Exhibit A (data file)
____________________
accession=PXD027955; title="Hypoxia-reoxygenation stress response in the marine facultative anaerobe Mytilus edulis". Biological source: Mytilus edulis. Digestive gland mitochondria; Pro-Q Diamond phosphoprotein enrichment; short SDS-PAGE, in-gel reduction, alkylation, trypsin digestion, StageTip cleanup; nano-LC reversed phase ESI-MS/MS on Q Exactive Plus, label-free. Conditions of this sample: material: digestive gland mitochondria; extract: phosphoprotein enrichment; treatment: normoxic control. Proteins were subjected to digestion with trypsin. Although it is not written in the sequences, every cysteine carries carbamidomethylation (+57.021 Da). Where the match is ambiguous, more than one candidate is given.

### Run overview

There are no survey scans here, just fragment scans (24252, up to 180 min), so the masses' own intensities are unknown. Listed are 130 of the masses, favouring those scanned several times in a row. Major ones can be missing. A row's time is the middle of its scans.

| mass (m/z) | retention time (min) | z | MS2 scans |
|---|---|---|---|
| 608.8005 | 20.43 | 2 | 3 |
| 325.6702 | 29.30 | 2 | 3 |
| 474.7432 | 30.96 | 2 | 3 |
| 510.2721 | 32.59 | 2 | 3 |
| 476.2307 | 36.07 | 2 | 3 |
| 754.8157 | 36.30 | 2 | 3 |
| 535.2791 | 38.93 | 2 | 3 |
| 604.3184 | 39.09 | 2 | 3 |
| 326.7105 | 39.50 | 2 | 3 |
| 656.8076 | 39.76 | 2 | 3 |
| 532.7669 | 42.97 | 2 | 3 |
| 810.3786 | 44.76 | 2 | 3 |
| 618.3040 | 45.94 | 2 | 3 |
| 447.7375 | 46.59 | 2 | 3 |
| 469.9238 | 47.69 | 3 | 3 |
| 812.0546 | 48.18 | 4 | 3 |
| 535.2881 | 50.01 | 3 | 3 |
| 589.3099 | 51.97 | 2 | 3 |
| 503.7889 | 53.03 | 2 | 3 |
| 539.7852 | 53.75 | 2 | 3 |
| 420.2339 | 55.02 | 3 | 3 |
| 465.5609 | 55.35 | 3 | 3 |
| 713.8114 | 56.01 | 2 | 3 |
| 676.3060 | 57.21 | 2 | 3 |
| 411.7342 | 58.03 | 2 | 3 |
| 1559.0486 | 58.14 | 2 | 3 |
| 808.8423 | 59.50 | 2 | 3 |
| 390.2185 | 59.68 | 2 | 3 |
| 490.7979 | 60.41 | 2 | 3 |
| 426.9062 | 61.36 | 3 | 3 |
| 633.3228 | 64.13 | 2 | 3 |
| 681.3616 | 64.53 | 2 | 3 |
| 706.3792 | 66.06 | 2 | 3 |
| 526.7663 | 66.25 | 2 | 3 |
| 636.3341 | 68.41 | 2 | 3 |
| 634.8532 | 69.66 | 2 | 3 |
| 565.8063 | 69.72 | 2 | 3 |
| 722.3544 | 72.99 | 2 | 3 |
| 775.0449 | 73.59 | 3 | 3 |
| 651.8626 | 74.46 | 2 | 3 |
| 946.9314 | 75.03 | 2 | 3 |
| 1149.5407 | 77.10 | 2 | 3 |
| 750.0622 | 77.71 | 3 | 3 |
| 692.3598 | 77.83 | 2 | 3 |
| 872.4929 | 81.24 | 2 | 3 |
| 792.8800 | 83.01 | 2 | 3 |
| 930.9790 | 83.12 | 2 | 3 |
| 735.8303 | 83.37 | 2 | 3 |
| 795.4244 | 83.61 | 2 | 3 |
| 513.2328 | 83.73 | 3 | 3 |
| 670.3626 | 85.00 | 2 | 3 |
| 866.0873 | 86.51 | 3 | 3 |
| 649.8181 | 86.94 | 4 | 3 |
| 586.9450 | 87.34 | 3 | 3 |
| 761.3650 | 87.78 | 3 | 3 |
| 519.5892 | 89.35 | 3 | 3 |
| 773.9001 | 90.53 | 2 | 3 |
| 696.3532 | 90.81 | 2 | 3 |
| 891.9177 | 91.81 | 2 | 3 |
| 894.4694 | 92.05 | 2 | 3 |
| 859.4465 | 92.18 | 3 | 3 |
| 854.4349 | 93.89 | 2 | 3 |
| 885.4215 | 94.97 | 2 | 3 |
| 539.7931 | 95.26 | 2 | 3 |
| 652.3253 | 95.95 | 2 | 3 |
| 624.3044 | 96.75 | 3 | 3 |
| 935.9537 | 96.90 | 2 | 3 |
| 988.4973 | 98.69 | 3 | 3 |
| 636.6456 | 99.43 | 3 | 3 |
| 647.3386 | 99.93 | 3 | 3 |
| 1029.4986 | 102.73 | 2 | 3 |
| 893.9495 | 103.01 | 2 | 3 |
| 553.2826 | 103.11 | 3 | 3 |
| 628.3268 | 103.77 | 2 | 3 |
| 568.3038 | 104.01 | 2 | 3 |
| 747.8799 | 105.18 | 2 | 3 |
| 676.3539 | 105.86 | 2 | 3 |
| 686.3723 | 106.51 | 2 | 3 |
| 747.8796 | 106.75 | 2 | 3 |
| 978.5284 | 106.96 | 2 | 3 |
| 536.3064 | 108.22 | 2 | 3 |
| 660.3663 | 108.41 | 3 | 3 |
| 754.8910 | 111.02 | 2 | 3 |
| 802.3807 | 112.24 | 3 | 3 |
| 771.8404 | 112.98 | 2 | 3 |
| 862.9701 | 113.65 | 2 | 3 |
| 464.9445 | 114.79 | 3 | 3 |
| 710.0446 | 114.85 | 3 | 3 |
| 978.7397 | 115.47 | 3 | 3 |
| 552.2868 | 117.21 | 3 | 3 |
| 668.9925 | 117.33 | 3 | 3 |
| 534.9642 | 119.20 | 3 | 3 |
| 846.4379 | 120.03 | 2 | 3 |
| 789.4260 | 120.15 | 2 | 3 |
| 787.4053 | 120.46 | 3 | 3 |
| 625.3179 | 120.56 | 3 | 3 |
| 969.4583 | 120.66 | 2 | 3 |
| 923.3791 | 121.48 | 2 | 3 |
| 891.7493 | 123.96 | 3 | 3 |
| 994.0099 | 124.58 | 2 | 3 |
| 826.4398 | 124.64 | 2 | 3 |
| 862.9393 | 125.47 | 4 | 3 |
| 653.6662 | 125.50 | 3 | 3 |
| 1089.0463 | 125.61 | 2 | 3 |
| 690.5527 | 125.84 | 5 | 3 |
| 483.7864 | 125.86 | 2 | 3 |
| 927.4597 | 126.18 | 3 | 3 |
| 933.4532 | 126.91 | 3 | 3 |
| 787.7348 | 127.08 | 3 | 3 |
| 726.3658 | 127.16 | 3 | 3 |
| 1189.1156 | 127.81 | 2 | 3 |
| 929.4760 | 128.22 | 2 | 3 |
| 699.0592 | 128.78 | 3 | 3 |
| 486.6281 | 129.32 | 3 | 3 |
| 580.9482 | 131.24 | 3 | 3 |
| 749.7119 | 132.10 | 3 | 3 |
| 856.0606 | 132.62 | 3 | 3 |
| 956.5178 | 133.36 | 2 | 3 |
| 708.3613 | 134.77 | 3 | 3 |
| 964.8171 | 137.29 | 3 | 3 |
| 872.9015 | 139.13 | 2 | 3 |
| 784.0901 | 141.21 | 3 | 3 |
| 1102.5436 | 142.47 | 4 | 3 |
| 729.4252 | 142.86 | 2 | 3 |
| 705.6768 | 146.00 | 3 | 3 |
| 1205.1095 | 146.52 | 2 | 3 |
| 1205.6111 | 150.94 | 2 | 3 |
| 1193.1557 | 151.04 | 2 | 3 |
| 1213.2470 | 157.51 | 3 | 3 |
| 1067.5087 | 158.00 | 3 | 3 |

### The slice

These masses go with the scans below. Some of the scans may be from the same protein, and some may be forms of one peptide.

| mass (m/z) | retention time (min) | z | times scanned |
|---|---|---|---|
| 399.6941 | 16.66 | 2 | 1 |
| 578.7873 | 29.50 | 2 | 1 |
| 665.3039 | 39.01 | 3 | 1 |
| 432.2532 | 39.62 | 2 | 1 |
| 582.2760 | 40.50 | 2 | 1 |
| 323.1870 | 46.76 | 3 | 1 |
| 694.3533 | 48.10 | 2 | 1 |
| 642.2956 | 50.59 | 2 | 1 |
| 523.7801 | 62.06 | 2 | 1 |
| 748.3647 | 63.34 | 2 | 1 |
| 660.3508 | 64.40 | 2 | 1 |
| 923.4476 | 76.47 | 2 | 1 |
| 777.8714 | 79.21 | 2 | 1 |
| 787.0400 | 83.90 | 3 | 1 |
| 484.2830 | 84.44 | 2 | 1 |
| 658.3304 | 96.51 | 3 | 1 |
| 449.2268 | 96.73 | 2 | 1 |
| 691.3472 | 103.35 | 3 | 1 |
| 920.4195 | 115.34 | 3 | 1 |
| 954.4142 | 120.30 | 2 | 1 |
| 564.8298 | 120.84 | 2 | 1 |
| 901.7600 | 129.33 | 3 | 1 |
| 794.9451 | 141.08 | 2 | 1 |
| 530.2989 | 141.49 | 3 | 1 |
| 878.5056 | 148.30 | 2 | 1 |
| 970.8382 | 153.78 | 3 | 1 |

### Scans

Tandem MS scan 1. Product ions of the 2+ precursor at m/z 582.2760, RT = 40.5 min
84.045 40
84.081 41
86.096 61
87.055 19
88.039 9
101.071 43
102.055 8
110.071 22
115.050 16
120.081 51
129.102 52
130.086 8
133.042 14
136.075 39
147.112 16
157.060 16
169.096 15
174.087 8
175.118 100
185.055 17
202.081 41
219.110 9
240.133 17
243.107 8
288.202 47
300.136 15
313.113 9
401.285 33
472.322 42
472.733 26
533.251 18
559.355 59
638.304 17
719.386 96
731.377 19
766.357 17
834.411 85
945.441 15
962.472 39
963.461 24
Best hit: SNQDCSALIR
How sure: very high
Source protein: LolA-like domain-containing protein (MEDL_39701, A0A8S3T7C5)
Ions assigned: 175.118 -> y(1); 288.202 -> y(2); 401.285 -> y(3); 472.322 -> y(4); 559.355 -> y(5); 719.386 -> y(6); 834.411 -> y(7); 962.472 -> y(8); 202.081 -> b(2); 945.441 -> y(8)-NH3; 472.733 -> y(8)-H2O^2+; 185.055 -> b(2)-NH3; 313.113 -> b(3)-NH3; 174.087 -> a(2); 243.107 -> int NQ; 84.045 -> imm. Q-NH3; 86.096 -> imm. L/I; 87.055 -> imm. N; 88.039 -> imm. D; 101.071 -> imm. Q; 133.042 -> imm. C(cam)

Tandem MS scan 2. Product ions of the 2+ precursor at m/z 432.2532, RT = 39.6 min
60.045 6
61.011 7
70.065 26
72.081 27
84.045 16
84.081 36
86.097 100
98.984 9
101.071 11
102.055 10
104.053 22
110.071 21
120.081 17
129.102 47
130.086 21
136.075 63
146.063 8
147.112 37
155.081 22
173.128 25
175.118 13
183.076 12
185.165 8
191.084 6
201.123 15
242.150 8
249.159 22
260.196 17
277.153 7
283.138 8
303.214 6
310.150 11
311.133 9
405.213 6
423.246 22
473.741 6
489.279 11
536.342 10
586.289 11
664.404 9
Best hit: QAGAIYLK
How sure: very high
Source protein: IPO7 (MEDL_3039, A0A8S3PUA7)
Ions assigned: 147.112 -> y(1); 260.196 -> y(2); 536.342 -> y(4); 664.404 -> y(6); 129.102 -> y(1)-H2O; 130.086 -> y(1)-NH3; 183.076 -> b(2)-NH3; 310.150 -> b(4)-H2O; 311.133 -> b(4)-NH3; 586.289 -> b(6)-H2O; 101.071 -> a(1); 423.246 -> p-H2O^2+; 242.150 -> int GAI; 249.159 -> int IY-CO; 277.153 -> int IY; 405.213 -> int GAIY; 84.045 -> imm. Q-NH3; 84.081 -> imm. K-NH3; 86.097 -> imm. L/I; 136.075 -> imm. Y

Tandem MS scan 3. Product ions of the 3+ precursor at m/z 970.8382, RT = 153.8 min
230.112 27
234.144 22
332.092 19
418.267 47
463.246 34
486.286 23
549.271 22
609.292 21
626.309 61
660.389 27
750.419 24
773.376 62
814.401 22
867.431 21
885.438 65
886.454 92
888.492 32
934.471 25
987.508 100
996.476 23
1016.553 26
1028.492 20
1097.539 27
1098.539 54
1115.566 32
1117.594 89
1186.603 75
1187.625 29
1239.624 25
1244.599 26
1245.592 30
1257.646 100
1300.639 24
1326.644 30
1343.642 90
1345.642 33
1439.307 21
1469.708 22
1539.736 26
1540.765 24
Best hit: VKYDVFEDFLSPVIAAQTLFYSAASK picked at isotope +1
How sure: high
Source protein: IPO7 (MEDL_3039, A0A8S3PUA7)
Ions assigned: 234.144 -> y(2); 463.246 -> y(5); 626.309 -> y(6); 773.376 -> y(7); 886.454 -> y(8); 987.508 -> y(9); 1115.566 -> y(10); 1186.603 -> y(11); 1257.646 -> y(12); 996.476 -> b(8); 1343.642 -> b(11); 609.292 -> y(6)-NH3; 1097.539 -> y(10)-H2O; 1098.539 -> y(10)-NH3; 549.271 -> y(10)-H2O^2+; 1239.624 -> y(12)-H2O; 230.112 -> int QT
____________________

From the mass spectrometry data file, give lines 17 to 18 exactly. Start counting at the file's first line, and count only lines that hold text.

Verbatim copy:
| 810.3786 | 44.76 | 2 | 3 |
| 618.3040 | 45.94 | 2 | 3 |